High cholesterol: Nutritionist reveals top prevention tips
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High cholesterol means you have too much cholesterol in your blood. Cholesterol is a waxy substance naturally produced by your liver. Although the body needs cholesterol to function, high cholesterol levels can build up in the arteries and restrict the blood supply to limbs. When this happens in the legs, it is known as peripheral arterial disease (PAD).
This complication of consistently high cholesterol levels can produce acute warning signs, many of which can be felt in the feet.
According to the Center for Vascular Medicine (CVM), pain in the feet can be a telltale sign of PAD.
This pain will “typically worsen with elevating the extremity and improve with lowering or dangling the extremity as gravity helps to blood into the affected areas of the arm or leg”, explains CVM.
“If you are experiencing symptoms of pain with an elevated limb, discolouration, severe coldness, open sores, or pain when walking then evaluation by a physician should be done immediately,” advises the health body.
Other signs if PAD include:
- Buttock, thigh, or calf pain with exertion (claudication)
- No symptoms–diagnosed by abnormal ABI (Ankle-Brachial Index) test
- Erectile dysfunction.
To stave off the risk of PAD and other cholesterol-related complications, you need to get tested for high cholesterol.
You can only find out if you have it from a blood test.
“Your GP might suggest having a test if they think your cholesterol level could be high,” explains the NHS.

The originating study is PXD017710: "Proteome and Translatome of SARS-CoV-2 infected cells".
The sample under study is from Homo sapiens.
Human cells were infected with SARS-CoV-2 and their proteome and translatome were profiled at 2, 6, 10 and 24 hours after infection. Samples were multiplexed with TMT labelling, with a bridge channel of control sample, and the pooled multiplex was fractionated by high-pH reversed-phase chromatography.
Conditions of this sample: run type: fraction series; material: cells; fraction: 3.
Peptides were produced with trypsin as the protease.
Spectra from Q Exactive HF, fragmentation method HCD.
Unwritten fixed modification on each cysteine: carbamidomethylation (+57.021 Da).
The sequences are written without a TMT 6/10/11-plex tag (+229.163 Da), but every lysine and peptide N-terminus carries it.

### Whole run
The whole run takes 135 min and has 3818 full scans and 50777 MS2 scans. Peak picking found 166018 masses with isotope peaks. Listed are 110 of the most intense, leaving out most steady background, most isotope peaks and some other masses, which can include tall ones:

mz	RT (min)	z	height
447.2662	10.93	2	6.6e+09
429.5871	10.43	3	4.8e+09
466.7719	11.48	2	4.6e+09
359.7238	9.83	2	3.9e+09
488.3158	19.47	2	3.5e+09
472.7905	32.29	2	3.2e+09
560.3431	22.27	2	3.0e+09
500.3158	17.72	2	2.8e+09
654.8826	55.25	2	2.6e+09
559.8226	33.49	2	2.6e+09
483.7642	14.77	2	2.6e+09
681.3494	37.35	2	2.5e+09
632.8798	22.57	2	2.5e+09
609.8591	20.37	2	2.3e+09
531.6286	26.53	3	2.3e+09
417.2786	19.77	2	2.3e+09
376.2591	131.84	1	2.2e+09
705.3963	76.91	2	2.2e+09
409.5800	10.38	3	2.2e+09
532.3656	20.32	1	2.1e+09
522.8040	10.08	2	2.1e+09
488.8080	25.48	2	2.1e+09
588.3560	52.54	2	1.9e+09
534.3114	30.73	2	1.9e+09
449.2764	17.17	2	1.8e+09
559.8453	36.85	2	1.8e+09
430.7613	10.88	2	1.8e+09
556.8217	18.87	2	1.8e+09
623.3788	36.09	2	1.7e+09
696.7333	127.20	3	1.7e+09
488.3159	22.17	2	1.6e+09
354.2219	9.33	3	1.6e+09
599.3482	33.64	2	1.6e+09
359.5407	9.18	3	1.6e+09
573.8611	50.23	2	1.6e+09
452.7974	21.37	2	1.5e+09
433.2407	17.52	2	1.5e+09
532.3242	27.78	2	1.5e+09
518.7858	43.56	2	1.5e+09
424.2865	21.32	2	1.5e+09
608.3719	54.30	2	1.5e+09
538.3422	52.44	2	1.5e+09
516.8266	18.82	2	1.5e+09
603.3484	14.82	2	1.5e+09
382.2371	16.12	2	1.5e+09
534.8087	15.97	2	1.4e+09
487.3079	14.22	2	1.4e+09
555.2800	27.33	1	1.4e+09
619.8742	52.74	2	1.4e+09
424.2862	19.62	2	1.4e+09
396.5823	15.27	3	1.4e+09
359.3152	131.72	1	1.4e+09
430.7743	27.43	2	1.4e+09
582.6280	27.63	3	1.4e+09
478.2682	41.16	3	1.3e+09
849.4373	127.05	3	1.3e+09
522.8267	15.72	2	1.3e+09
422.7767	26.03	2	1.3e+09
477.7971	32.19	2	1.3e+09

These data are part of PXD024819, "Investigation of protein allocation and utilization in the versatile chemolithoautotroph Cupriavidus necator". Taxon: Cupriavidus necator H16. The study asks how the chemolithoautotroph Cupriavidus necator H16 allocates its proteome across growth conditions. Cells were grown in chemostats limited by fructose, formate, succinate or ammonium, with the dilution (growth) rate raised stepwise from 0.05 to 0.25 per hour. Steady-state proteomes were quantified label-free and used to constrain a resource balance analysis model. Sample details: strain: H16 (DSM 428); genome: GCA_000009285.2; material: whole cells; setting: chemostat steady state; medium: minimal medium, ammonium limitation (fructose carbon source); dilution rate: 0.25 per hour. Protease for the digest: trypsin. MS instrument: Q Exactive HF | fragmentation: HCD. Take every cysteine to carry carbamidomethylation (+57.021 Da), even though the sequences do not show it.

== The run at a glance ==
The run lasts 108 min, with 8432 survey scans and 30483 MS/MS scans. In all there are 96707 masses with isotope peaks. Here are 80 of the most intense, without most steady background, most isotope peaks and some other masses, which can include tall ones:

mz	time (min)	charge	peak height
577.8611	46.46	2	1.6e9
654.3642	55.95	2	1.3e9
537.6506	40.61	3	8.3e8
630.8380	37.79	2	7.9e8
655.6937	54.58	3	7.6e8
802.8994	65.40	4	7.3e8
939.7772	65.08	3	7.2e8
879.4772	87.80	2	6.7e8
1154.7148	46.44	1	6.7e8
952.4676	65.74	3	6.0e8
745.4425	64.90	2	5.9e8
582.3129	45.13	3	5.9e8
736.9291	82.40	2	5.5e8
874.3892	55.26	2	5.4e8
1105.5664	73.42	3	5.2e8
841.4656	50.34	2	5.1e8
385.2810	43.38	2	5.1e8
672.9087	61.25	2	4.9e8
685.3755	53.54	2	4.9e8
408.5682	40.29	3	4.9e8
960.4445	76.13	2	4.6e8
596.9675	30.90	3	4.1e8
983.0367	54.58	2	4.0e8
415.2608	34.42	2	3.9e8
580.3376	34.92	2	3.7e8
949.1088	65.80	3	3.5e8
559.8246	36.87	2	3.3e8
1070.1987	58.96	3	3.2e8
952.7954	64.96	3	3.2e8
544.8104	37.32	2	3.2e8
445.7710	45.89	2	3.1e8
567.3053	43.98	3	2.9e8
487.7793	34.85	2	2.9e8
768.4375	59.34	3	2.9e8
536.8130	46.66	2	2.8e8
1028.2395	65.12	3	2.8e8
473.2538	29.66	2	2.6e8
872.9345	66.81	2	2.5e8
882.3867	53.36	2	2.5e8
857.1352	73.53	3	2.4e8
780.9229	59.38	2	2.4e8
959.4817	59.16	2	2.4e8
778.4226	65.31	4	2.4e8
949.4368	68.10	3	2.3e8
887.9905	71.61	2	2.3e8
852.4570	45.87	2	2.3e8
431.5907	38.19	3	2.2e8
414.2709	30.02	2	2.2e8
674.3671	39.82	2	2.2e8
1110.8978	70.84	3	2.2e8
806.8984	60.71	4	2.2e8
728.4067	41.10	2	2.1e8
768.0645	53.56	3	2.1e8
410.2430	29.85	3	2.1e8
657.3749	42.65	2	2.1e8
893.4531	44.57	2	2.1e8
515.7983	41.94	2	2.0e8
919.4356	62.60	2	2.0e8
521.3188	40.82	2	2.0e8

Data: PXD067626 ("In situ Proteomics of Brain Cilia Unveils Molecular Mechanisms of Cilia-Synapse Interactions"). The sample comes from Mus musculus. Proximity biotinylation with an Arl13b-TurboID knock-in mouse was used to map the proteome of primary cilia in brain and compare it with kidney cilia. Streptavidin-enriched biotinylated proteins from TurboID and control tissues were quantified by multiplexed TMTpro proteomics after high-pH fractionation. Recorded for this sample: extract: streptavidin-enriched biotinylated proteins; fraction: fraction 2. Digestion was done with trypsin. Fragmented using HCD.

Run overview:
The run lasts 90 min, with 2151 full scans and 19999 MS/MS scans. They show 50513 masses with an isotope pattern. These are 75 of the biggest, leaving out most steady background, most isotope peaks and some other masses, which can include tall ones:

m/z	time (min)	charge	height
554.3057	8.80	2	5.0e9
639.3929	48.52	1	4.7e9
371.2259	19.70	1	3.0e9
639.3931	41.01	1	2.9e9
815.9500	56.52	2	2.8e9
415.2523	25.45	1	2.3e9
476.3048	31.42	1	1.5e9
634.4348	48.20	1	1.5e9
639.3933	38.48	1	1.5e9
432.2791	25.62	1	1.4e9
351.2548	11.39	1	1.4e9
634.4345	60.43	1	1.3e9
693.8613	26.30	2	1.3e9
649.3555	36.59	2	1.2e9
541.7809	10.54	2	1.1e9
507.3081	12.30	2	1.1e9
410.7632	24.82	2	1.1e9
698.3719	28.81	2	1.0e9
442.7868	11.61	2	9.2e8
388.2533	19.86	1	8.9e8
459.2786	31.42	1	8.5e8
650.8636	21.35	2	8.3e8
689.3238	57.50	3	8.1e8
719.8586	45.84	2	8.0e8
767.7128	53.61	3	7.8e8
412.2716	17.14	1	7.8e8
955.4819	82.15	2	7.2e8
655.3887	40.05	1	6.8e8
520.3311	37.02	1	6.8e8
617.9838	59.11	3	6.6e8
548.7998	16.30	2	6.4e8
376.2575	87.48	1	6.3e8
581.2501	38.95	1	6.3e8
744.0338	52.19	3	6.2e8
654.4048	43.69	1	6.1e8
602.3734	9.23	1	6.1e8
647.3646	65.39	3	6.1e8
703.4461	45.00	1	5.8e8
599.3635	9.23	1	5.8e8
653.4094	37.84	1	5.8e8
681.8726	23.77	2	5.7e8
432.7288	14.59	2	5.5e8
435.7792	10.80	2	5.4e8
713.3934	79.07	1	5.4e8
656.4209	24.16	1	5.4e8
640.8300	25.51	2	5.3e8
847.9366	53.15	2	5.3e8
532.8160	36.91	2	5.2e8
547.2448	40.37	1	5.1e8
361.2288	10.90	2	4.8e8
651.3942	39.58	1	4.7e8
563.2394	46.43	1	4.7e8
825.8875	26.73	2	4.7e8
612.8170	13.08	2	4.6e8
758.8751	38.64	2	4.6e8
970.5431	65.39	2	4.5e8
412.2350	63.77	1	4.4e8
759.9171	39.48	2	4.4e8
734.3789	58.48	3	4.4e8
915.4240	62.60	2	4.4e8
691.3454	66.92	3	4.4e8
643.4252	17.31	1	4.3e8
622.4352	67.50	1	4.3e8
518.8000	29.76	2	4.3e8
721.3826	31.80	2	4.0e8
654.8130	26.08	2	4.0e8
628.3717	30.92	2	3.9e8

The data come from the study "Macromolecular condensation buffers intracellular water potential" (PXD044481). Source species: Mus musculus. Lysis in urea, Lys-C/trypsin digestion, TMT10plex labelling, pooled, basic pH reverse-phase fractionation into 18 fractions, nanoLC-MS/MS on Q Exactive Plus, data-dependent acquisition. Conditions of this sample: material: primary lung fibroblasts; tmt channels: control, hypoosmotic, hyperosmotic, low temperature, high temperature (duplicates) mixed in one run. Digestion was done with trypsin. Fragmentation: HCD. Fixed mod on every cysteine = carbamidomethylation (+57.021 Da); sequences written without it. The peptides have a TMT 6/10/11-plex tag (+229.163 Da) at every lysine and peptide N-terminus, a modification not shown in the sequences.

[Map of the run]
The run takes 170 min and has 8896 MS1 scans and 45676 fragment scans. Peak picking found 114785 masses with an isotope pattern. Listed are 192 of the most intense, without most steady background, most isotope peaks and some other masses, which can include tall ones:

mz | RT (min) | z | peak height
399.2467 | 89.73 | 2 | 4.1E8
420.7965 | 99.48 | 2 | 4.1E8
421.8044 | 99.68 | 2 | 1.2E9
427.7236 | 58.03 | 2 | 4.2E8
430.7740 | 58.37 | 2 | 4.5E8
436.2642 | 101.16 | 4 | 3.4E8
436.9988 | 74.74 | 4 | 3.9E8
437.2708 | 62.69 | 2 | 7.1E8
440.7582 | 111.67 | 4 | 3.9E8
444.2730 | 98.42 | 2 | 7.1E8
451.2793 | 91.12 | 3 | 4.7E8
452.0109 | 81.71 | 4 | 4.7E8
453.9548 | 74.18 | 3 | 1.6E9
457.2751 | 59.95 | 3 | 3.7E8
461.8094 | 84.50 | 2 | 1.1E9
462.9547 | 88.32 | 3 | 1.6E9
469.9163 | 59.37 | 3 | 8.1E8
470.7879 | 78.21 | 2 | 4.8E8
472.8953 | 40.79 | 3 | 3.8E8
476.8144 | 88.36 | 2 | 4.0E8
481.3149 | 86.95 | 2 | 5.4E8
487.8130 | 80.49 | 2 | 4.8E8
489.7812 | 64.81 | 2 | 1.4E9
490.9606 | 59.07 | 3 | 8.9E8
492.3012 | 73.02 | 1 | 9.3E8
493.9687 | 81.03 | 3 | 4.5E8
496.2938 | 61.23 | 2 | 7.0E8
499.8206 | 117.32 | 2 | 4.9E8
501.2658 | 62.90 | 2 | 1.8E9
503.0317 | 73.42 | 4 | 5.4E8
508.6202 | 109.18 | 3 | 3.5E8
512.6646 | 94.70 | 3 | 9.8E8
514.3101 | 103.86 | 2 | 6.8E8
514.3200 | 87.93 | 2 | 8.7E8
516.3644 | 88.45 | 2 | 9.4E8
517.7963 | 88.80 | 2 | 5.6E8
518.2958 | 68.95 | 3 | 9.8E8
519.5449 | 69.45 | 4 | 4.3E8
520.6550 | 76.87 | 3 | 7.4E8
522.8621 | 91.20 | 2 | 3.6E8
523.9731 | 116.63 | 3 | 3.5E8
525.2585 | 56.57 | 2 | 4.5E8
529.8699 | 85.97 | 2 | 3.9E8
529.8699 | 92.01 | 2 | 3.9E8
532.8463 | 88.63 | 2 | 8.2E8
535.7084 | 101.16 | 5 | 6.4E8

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“This may be because of your age, weight or another condition you have (like high blood pressure or diabetes).”
There are two ways to test for high cholesterol:
- Taking blood from your arm
- Finger-prick test.
What happens next
If you have high cholesterol, a doctor or nurse will talk to you about how you can lower it. This might include things like changing your diet.
There are several foods which are not just part of a healthy diet, they can actively help to lower your cholesterol too.
The key approach is to cut down on saturated fat and replace some of it with unsaturated fat, according to cholesterol charity Heart UK.
Saturated fats are found in many foods, both sweet and savoury. Most of them come from animal sources, including meat and dairy products.
Instead, you should opt for foods high in unsaturated fats, including vegetable oils, avocado, nuts and seeds, advises Heart UK.
“Oily fish are a good source of healthy unsaturated fats, specifically a type called omega-3 fats,” notes the charity.
According to the NHS, you should also aim to do at least 150 minutes (2.5 hours) of exercise a week to lower high cholesterol.
Some good things to try when starting out include:
- Walking – try to walk fast enough so your heart starts beating faster
Try a few different exercises to find something you like doing.
As the NHS points out, you’re more likely to keep doing it if you enjoy it.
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